The number one benefit of knitting a sweater from the top down is being able to try it on as you go, fine-tuning the fit along the way. The only challenge (such as it is) is not losing stitches off the ends of your circulars as you pull it over your shoulders, especially once you’ve joined the body below the armholes. The following tip is buried somewhere in my top-down tutorial but I wanted to pull it out and shine some daylight on it. I don’t know about you, but I don’t like to do any extra work — whether that’s threading stitches onto waste yarn and then back again onto the needles, or inserting “try-on tubes” or anything that has to be done and then undone. The easiest way to resolve the issue, when you’re on a round where you want to try it on, is to simply knit half the stitches onto a second circular needle. That’s it! As long as both circs have a cord length that is at least half the circumference* of the knitting, you can pull both sets of needle tips free and clear of the stitches — so half the stitches are resting on one cord and the other half on the other — and pull it safely over your head. Then when you’re ready, just start knitting again. When you reach the end of that round, all of your stitches will once again be on a single needle, with no extra doing or undoing of any kind.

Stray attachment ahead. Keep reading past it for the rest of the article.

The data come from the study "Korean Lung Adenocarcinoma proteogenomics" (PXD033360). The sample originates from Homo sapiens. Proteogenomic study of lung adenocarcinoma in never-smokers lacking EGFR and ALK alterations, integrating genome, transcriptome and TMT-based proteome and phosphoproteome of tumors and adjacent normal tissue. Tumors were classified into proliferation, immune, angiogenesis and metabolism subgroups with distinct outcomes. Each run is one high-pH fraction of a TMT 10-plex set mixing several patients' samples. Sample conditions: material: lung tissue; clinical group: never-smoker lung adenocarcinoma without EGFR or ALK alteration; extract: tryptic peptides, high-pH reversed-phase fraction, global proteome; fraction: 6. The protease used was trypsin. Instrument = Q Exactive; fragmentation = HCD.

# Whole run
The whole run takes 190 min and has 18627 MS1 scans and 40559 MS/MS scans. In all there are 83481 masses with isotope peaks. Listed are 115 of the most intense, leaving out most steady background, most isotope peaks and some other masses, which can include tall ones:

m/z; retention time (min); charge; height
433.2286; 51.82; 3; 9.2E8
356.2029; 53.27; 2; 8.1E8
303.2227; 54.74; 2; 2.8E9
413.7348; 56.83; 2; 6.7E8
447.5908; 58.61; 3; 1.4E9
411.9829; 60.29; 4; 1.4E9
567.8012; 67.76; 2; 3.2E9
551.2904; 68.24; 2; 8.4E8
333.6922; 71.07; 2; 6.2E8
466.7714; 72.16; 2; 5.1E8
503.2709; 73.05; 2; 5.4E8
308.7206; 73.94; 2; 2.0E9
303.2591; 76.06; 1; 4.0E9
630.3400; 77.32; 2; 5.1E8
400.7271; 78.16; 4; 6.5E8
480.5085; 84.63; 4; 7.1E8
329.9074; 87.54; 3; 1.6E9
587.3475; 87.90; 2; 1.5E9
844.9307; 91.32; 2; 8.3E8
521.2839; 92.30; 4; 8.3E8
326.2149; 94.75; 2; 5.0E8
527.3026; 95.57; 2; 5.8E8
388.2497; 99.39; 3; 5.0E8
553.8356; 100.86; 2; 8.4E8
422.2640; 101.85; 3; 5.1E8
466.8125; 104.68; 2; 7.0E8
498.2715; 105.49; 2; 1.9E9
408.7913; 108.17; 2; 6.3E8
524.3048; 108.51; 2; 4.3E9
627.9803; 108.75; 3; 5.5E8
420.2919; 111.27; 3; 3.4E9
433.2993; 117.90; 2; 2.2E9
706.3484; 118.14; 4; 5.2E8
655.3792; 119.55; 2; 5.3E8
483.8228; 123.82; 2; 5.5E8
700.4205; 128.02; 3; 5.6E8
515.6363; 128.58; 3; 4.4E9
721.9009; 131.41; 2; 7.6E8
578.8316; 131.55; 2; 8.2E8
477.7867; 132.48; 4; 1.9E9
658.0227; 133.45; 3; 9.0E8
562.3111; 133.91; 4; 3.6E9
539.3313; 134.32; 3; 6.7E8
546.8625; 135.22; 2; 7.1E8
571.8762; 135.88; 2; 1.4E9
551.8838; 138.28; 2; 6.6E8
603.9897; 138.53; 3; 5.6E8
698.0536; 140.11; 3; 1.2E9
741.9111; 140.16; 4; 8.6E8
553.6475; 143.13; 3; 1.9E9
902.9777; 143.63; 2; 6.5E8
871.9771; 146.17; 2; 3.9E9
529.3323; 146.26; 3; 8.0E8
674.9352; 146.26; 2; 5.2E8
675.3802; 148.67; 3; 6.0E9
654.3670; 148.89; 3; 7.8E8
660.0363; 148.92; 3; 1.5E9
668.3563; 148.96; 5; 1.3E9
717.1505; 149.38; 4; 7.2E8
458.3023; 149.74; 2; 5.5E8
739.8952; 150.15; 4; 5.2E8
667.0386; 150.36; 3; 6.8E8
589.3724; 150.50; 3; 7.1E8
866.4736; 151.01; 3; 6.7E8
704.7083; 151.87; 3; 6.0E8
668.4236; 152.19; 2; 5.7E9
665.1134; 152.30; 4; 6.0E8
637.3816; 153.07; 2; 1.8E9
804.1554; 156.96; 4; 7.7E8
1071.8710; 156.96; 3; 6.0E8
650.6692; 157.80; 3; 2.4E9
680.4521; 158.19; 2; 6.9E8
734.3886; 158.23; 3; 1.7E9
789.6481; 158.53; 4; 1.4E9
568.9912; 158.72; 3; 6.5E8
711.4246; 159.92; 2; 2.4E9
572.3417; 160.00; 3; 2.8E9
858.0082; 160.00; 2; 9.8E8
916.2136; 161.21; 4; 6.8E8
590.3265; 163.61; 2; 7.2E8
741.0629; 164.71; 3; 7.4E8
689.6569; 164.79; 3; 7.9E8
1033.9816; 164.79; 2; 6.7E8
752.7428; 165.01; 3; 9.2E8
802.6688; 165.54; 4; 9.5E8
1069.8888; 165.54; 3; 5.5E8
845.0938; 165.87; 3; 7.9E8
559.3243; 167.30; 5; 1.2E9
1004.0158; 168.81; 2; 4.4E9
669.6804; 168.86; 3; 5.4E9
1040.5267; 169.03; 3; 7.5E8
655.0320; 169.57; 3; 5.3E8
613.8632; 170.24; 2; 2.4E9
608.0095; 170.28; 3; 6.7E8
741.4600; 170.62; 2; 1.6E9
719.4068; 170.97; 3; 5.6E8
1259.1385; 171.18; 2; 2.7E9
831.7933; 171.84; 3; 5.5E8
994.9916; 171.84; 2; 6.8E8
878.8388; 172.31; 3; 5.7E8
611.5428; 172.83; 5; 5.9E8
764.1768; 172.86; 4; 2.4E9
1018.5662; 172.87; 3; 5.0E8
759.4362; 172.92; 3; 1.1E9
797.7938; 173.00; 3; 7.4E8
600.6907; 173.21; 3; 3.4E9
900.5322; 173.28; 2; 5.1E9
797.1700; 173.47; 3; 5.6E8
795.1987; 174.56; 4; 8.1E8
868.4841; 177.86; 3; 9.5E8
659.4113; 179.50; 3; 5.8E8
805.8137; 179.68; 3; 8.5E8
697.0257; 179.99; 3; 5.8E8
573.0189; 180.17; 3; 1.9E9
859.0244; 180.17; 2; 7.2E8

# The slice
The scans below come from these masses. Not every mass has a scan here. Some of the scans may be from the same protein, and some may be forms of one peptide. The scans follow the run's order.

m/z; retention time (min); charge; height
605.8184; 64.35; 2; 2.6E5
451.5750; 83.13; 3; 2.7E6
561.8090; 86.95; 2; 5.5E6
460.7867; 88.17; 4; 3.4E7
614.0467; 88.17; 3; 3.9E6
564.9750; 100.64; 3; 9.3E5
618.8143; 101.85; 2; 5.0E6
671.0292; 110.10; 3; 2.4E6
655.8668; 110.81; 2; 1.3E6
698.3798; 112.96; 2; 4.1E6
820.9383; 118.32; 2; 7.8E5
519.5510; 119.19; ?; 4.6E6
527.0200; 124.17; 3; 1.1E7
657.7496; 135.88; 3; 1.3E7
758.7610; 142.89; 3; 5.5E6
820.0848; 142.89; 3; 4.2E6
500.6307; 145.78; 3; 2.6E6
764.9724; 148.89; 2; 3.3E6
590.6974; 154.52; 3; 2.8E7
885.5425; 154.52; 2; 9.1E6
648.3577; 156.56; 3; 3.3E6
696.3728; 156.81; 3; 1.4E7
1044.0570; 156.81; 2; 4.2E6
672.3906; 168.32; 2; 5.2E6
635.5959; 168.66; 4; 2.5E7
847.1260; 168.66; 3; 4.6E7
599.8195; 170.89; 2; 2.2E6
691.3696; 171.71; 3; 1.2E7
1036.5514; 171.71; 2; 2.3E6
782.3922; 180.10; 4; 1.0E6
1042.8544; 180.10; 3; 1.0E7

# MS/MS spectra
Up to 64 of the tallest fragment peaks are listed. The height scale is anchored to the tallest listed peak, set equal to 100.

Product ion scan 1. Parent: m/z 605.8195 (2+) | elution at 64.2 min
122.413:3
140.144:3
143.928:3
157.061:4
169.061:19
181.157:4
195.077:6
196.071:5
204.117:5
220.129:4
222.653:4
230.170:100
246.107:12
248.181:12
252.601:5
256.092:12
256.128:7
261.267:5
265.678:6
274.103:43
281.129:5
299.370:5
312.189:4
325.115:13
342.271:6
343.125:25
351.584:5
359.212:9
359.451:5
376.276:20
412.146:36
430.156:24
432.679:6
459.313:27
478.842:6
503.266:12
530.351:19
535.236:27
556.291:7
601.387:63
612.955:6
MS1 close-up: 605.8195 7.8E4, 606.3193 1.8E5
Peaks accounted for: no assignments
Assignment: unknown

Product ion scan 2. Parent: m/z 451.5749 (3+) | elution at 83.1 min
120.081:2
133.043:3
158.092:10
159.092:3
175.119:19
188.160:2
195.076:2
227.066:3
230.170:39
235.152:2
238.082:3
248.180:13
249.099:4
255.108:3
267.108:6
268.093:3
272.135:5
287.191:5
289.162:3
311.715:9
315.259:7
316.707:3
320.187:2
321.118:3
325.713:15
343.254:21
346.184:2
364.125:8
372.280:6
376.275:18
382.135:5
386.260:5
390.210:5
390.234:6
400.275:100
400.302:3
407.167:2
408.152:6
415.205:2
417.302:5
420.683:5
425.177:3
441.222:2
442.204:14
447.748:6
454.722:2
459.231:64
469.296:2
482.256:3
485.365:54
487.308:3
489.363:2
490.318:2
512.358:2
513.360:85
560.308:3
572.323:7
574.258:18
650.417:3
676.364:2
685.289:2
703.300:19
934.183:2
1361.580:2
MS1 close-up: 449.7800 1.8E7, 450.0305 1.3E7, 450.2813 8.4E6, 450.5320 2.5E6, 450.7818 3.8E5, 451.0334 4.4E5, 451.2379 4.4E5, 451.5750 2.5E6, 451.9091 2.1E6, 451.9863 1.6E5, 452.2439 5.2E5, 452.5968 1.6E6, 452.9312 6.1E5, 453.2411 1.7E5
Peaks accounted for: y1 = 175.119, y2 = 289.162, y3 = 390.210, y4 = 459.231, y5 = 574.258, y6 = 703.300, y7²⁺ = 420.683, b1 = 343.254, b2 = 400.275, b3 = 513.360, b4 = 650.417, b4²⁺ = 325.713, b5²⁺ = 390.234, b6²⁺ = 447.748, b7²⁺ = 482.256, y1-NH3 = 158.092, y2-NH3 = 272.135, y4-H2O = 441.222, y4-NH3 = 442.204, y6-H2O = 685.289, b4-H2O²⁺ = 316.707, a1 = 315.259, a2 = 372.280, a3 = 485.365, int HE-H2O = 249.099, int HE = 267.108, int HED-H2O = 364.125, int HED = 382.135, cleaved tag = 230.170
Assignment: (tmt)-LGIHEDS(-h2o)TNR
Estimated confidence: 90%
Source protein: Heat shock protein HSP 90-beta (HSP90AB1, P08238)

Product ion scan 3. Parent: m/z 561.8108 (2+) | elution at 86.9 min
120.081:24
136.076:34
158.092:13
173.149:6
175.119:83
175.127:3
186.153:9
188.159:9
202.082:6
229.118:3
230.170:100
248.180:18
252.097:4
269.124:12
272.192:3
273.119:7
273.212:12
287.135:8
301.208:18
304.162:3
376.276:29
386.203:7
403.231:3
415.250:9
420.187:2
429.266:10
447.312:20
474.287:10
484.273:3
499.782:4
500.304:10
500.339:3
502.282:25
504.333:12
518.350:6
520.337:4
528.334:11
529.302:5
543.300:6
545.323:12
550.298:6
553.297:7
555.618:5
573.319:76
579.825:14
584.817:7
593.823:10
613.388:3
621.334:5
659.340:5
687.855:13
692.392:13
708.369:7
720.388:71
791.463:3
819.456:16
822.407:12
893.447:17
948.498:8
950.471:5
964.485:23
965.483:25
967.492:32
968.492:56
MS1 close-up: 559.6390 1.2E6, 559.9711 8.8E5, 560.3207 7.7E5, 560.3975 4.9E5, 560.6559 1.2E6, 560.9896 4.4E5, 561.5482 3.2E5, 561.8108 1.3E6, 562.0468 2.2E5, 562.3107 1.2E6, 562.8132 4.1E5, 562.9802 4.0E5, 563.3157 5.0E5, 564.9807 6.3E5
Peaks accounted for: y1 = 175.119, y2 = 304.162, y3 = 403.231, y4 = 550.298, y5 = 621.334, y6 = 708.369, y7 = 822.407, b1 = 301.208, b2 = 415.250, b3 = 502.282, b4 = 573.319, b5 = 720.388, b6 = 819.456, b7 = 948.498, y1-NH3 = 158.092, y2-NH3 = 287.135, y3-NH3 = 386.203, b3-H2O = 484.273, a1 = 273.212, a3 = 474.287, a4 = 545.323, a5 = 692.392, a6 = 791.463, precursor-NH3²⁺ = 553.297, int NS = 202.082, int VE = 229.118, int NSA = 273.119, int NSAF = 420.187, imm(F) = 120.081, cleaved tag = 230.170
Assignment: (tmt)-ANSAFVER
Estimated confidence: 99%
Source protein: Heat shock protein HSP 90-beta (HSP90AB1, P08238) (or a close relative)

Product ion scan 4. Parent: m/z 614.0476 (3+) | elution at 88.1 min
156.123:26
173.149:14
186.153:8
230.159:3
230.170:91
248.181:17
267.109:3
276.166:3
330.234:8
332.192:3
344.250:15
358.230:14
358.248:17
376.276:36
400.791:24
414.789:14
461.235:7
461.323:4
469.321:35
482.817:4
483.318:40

You may also find it useful to steam your sweater before you try it on — especially if your swatch changed meaningfully before and after blocking.
This tip builds on the very first Hot Tip, too, regarding mismatching your needle tips. If you’re knitting with interchangeable needles, you don’t even need two sets of tips!
*You can see that the second needle I used for the top photo is not half the circumference, but the two combined lengths are still equal to or greater than the circumference. Just make sure your second needle is of appropriate length for completing the round. This one will be a tight fit for the rest of the stitches, but you can always switch back to your first needle on the following round, if the second one is either too short or too long for carrying on with.
PREVIOUSLY in Hot Tips: Turn one strand into three